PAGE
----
Abstract TMP52: Inactivated Microglia and Inhibition Neutrophil Infiltration Reduce Brain Injury Following Intracerebral Hemorrhage in Mice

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Abstract

Introduction: Microglia become activated and monocytes become macrophages following intracerebral hemorrhage (ICH). They are often called “microglia/macrophage” since it is difficult to differentiate between them. The neutrophils also infiltrate into the injured brain after ICH. Those cells are capable of releasing numerous detrimental mediators.

Hypothesis: The activation of microglia/macrophage and the infiltrated neutrophils promote brain injury after ICH and that inhibition both of them attenuates brain injury following ICH.

Methods: 10-μl of autologous blood obtained from tail was introduced into the right striatum of adult male mice to produce ICH injury. We used transgenic CD11b thymidine kinase (CD11b-TK) mice where proliferating microglia/macrophage were removed by ganciclovir treatment. Functional grade purified anti-mouse Ly6G/Gr-1 antibodies were used to reduce the neutrophil infiltration. Groups of CD11b-TK mice were treated with ganciclovir and/or anti-mouse Ly6G/Gr-1 antibodies. These mice were killed at 3 days after ICH injury and brain sections were stained for various parameters.

Results: ICH injury resulted in activation of microglia/macrophages through 1-7 days of ICH insult. The area of brain damage peaked at 2-3 days; the number of dying neurons peaked at 1-3 days, the number of infiltrated neutrophils peaked at 1-3 days, while the activation of microglia/macrophages peaked at days 3-4. These findings led us to choose day 3 for further studies. The activation of microglia/macrophage was significantly reduced in CD11b-TK transgenic mice with ganciclovir treatment after ICH. The numbers of infiltrated neutrophils were significantly reduced with anti-mouse Ly6G/Gr-1 antibodies treatment after ICH. Correspondingly, the area of brain damage and the extent of neuronal death were minimal in CD11b-TK mice with ganciclovir and anti-LyG6/Gr-1 antibodies treatment after ICH.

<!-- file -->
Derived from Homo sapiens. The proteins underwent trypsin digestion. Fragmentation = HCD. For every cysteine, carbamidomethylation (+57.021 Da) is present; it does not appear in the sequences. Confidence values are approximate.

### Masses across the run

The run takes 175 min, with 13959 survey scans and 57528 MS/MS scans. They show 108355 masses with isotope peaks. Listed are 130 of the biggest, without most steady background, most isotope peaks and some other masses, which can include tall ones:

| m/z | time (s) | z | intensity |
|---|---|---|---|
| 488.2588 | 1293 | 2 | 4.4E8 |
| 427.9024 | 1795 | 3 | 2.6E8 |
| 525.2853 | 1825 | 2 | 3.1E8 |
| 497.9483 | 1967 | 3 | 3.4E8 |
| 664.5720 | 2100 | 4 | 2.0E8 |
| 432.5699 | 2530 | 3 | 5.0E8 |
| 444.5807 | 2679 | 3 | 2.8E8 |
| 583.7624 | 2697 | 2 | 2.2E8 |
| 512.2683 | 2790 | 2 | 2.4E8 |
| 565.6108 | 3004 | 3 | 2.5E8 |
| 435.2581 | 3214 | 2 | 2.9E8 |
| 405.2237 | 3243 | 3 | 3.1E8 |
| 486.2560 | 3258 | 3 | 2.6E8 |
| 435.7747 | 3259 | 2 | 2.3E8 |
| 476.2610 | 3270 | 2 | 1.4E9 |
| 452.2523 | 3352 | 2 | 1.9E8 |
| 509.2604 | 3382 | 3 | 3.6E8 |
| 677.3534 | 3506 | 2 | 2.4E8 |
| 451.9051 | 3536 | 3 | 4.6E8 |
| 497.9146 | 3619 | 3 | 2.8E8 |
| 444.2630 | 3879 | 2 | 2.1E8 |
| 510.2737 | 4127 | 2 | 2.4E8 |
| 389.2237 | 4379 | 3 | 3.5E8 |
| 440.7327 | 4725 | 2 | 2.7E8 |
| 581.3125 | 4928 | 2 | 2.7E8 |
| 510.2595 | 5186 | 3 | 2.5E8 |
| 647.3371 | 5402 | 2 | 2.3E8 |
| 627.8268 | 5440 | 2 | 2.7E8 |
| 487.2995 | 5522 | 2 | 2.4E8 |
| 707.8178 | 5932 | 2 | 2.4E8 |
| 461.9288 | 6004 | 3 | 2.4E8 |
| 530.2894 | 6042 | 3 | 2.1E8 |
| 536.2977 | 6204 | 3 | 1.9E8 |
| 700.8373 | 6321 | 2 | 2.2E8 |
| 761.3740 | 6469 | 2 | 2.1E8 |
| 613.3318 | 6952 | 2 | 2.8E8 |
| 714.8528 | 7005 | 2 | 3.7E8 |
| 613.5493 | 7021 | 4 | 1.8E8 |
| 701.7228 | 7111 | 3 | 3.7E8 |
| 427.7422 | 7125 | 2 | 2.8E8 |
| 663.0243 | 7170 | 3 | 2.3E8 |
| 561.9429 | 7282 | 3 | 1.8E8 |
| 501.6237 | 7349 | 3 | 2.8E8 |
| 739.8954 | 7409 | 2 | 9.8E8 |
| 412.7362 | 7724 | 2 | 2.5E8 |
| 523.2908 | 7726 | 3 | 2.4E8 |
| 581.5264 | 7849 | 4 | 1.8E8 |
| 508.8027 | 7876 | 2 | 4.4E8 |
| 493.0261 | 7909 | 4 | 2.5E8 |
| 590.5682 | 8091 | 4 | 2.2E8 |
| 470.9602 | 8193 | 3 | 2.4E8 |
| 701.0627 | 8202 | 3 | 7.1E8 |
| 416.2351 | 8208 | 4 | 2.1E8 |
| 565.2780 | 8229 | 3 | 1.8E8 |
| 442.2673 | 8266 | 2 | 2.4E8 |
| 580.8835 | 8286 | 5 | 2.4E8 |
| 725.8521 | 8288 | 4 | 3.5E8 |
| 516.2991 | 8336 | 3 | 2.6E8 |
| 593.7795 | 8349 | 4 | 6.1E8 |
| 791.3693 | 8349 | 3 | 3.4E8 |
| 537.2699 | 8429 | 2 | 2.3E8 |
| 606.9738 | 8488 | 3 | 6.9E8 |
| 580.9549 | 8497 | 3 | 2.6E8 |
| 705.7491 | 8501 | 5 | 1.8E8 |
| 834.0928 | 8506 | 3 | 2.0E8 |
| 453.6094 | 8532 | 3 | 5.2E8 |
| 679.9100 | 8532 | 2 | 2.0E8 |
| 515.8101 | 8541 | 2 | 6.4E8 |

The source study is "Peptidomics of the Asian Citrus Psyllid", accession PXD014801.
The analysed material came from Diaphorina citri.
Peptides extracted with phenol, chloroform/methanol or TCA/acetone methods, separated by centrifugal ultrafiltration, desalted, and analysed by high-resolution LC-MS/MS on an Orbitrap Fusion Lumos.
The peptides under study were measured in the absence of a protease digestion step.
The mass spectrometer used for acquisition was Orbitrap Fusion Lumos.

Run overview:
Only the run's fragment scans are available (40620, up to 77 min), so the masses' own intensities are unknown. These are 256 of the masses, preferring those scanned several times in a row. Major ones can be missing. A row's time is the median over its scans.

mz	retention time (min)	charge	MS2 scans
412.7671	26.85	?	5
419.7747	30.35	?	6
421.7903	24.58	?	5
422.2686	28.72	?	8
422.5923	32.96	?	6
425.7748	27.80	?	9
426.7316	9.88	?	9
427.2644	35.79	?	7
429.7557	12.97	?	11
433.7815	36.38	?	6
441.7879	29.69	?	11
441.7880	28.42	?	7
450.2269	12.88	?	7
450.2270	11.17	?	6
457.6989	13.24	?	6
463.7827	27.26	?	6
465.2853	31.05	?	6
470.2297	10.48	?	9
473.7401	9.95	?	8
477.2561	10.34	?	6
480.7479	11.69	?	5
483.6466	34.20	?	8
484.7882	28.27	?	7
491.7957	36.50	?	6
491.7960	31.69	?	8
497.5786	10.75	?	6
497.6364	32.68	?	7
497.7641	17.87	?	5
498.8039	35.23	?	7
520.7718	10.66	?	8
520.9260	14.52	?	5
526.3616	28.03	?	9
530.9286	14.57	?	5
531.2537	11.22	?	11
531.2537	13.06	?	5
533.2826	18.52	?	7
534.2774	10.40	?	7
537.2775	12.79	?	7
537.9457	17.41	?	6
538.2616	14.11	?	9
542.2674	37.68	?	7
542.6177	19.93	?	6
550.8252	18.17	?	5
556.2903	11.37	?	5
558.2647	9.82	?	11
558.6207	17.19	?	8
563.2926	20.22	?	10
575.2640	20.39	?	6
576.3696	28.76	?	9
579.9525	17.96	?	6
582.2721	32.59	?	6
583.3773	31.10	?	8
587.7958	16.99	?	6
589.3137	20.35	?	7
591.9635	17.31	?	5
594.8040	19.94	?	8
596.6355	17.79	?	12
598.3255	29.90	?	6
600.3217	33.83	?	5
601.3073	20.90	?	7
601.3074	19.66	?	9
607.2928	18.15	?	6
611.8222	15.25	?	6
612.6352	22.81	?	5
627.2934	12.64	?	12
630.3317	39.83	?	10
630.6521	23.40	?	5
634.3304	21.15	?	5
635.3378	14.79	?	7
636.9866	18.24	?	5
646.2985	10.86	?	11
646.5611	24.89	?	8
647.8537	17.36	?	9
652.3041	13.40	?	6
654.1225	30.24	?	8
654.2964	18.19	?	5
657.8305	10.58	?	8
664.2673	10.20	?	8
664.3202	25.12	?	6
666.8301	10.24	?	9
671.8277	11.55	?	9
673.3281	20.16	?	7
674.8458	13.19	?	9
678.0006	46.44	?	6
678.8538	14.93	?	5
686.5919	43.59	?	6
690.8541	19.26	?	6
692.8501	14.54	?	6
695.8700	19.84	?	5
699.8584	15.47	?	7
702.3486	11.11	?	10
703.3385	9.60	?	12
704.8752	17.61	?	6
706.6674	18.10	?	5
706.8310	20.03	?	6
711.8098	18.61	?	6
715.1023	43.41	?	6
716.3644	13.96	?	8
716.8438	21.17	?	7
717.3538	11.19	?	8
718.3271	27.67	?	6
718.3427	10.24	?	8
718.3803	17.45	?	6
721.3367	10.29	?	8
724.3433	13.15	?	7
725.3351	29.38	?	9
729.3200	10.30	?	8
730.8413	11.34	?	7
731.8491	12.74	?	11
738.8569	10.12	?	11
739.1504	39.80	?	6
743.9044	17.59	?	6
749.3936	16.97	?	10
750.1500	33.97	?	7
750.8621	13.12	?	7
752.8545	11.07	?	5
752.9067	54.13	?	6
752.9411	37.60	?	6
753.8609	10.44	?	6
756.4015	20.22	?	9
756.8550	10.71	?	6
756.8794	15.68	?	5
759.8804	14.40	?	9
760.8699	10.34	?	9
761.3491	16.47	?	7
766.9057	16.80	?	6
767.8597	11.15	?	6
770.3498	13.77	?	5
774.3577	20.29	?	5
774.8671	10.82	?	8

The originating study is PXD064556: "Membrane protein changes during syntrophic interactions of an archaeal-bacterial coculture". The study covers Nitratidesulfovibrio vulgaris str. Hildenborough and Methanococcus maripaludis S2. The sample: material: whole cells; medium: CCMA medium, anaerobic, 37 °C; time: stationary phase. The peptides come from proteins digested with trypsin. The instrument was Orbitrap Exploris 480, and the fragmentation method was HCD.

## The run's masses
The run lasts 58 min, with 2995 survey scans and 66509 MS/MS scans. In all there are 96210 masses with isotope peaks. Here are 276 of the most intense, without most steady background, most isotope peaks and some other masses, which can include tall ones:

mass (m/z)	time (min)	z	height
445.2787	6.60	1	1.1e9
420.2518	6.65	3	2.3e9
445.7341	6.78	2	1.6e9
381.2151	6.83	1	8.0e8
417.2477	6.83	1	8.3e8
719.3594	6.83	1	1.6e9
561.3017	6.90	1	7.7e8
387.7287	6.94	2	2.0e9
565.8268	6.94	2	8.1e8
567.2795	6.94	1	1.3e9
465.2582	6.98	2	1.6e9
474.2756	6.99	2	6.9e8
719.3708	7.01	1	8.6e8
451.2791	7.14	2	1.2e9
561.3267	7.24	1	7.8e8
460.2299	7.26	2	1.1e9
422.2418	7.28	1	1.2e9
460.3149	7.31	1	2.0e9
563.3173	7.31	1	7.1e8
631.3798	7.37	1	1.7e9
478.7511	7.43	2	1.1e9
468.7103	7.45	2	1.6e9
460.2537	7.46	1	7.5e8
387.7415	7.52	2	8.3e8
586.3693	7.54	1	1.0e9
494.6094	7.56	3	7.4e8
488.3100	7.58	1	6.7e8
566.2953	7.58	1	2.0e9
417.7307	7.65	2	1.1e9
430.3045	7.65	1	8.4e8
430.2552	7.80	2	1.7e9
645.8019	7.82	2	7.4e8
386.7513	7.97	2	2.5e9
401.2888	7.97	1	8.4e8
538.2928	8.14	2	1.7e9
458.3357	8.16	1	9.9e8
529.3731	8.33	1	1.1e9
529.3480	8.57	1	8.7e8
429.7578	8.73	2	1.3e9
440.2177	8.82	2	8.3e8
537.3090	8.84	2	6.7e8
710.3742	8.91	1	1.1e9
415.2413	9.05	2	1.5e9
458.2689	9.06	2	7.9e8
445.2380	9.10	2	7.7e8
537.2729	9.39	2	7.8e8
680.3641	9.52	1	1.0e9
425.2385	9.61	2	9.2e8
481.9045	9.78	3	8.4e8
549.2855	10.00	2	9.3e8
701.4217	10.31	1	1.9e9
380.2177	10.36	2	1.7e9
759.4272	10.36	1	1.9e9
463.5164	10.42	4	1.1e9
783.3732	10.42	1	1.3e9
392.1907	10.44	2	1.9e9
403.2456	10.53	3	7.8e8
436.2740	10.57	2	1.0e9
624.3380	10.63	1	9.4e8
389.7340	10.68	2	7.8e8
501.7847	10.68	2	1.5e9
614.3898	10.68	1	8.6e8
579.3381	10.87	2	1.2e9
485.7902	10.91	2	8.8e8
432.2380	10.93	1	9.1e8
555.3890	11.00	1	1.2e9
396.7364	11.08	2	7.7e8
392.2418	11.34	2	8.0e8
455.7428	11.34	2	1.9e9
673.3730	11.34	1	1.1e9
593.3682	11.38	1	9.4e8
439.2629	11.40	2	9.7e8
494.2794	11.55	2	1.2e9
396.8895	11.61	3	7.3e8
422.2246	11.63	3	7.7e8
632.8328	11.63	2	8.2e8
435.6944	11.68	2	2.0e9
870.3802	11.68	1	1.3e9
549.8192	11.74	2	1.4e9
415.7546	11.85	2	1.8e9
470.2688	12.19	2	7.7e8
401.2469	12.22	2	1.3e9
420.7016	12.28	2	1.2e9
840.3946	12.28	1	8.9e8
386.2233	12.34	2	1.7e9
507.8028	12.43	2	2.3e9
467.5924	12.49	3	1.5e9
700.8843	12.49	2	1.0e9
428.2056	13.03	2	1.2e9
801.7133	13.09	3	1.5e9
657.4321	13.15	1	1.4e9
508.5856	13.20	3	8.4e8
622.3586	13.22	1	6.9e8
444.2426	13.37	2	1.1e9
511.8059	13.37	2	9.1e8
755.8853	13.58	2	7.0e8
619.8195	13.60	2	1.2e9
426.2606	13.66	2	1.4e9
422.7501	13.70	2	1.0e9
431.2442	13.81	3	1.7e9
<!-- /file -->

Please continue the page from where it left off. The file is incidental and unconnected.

Conclusions: Both activated microglia/macrophages and the infiltrated neutrophils after ICH promote brain injury. Thus inhibition of their activities reduces ICH brain injury. These results shed light on the advent of new medications for ICH patients, including microglia deactivators and the antibodies to alleviate neutrophil infiltration.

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